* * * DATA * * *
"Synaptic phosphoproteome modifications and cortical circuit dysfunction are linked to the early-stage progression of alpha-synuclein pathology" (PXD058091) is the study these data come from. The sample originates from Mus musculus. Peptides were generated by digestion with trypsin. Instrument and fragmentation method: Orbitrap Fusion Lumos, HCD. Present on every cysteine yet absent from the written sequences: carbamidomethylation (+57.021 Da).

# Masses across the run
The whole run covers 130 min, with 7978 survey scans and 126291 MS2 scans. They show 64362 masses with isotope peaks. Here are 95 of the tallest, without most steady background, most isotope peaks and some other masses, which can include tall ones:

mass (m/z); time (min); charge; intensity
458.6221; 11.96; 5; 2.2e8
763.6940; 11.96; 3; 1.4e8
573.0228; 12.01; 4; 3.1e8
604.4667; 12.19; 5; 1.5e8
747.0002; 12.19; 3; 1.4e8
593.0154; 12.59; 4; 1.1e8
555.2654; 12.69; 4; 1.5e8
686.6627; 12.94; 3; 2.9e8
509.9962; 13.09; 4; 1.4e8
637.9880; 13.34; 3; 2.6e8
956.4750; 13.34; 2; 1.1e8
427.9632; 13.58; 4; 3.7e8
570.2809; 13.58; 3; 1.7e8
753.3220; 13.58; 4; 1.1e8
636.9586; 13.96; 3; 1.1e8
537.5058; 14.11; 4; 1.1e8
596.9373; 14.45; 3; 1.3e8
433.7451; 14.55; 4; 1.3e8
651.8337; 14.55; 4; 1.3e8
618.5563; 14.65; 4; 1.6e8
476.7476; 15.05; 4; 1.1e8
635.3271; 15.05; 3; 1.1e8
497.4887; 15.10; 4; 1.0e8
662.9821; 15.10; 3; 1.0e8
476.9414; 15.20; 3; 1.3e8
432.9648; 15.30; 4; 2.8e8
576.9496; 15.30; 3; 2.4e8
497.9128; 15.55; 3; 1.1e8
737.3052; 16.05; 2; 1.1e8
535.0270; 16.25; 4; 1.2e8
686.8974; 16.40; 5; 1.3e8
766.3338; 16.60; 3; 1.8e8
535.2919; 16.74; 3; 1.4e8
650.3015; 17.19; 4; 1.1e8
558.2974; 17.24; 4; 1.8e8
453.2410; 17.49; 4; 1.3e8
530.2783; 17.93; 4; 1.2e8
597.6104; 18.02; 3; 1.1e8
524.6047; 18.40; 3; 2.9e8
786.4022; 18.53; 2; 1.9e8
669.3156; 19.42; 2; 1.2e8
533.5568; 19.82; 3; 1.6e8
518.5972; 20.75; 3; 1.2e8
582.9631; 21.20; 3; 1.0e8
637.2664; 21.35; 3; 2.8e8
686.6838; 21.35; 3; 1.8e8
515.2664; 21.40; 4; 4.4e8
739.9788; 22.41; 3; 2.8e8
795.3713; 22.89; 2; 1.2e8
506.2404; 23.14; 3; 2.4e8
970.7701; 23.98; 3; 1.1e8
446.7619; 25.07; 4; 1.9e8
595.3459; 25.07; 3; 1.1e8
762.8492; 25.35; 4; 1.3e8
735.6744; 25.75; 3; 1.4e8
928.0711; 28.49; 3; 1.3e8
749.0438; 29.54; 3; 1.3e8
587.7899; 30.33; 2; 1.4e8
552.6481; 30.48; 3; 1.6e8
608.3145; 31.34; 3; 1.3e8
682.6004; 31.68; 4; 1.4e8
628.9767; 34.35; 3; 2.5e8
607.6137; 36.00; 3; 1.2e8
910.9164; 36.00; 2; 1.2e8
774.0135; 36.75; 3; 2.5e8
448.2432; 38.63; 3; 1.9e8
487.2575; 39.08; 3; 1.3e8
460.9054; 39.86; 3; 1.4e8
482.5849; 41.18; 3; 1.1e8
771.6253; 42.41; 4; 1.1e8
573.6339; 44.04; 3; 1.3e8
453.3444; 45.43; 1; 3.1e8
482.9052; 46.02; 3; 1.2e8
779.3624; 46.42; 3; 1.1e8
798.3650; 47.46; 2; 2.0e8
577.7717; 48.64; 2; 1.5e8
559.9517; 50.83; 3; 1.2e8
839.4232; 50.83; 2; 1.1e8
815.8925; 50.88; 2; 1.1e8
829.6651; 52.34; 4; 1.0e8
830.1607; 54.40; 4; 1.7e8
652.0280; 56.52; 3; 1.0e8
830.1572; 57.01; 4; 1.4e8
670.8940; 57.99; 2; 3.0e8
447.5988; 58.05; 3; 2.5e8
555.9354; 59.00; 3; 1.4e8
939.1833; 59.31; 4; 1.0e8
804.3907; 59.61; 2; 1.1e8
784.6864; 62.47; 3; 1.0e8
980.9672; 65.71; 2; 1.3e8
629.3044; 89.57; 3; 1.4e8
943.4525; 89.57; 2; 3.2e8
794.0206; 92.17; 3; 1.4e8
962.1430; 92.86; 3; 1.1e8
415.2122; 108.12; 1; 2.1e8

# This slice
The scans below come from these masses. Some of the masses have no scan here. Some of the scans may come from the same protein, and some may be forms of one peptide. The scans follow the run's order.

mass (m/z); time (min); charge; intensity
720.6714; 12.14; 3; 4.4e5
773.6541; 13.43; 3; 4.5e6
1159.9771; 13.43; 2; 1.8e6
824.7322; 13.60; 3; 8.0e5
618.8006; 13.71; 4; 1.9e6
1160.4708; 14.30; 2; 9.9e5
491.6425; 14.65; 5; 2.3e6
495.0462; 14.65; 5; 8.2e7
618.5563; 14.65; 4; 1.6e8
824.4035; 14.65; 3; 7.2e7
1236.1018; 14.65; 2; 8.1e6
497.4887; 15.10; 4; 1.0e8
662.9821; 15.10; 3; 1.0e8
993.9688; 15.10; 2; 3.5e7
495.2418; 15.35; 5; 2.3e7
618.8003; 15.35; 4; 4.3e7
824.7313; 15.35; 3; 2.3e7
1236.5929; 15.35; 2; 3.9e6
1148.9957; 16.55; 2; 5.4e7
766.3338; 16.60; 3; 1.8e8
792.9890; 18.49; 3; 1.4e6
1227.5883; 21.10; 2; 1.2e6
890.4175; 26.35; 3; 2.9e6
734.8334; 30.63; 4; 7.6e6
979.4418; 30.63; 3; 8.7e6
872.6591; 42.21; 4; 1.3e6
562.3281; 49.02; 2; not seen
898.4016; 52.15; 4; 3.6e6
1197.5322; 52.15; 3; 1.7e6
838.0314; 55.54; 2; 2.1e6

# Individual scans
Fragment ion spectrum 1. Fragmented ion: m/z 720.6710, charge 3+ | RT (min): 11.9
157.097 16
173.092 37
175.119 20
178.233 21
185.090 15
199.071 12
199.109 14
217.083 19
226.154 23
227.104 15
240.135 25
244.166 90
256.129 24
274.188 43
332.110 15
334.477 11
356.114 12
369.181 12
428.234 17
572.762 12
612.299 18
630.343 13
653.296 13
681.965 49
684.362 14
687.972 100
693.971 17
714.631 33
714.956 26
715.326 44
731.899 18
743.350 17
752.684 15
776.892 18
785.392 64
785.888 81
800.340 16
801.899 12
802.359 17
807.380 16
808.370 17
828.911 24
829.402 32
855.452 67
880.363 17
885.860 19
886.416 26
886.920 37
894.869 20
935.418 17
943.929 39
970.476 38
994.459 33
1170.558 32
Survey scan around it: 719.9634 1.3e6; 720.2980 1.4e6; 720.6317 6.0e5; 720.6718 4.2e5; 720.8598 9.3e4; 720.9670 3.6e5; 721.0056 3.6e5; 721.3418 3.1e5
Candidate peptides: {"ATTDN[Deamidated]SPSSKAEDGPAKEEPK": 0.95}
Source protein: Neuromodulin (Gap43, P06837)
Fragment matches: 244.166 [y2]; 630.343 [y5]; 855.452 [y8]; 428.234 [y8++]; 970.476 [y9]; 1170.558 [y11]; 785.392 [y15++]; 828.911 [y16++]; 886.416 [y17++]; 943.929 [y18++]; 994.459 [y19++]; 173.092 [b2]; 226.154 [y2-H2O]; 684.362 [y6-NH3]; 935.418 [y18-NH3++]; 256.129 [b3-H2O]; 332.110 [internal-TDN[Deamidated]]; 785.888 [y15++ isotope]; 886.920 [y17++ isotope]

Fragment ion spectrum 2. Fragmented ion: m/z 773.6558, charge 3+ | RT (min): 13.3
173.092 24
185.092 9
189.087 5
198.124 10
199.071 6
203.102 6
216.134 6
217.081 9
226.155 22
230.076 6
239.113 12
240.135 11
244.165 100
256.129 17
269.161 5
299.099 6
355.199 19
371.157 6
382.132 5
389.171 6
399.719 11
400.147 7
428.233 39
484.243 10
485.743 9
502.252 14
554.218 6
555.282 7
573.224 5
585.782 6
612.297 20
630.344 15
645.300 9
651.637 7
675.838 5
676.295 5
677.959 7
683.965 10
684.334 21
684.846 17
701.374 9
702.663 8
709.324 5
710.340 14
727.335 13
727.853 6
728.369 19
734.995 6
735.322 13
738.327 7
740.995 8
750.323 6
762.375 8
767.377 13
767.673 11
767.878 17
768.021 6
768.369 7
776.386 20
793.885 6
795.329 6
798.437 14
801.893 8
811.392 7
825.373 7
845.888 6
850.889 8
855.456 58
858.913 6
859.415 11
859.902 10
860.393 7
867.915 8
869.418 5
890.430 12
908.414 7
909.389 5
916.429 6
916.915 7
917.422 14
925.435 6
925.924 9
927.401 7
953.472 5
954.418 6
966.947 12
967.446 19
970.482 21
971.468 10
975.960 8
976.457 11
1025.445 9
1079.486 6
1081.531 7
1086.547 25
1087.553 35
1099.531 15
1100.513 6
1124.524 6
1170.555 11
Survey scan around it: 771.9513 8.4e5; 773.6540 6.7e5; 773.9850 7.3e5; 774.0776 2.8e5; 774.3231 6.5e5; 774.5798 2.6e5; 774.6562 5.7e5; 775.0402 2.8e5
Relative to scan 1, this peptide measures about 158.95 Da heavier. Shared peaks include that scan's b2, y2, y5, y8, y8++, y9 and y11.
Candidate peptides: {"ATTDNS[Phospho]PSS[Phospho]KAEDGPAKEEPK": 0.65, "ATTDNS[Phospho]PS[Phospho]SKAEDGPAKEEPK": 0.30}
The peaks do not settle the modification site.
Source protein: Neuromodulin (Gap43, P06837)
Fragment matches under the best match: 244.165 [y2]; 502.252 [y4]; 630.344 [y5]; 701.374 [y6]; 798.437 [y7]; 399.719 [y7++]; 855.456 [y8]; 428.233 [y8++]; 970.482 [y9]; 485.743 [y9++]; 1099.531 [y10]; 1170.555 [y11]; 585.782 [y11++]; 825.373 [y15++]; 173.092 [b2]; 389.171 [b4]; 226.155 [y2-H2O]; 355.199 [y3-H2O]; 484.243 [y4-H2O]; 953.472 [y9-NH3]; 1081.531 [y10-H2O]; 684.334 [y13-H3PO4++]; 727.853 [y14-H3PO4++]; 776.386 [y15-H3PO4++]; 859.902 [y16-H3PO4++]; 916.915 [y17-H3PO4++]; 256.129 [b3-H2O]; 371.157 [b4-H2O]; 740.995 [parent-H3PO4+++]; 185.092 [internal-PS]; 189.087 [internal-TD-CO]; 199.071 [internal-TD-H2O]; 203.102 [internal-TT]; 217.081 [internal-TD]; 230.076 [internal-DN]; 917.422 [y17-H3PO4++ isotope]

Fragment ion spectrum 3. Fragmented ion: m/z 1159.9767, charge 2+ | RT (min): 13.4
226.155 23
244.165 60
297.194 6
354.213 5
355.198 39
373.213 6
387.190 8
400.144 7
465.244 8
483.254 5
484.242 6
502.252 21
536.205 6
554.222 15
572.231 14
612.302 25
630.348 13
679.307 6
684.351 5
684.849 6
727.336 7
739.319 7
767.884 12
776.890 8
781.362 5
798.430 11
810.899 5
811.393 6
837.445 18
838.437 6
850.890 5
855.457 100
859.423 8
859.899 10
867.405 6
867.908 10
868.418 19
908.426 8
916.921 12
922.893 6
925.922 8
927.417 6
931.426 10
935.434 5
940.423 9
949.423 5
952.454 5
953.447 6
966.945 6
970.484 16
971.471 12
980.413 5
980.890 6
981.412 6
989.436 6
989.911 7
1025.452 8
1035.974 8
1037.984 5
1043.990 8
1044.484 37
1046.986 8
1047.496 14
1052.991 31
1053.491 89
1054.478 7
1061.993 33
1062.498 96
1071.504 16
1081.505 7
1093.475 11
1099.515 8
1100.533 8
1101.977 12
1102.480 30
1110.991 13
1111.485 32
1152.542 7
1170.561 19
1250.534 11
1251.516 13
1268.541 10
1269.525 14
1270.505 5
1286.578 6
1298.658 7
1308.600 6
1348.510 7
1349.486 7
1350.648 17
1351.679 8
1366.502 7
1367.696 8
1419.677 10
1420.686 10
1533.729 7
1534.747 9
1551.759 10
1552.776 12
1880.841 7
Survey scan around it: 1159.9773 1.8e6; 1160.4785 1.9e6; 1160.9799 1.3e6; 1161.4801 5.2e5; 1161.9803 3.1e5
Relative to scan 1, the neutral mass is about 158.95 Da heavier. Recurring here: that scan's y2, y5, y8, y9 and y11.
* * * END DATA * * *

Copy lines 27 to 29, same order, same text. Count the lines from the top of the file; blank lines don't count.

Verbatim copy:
497.4887; 15.10; 4; 1.0e8
662.9821; 15.10; 3; 1.0e8
476.9414; 15.20; 3; 1.3e8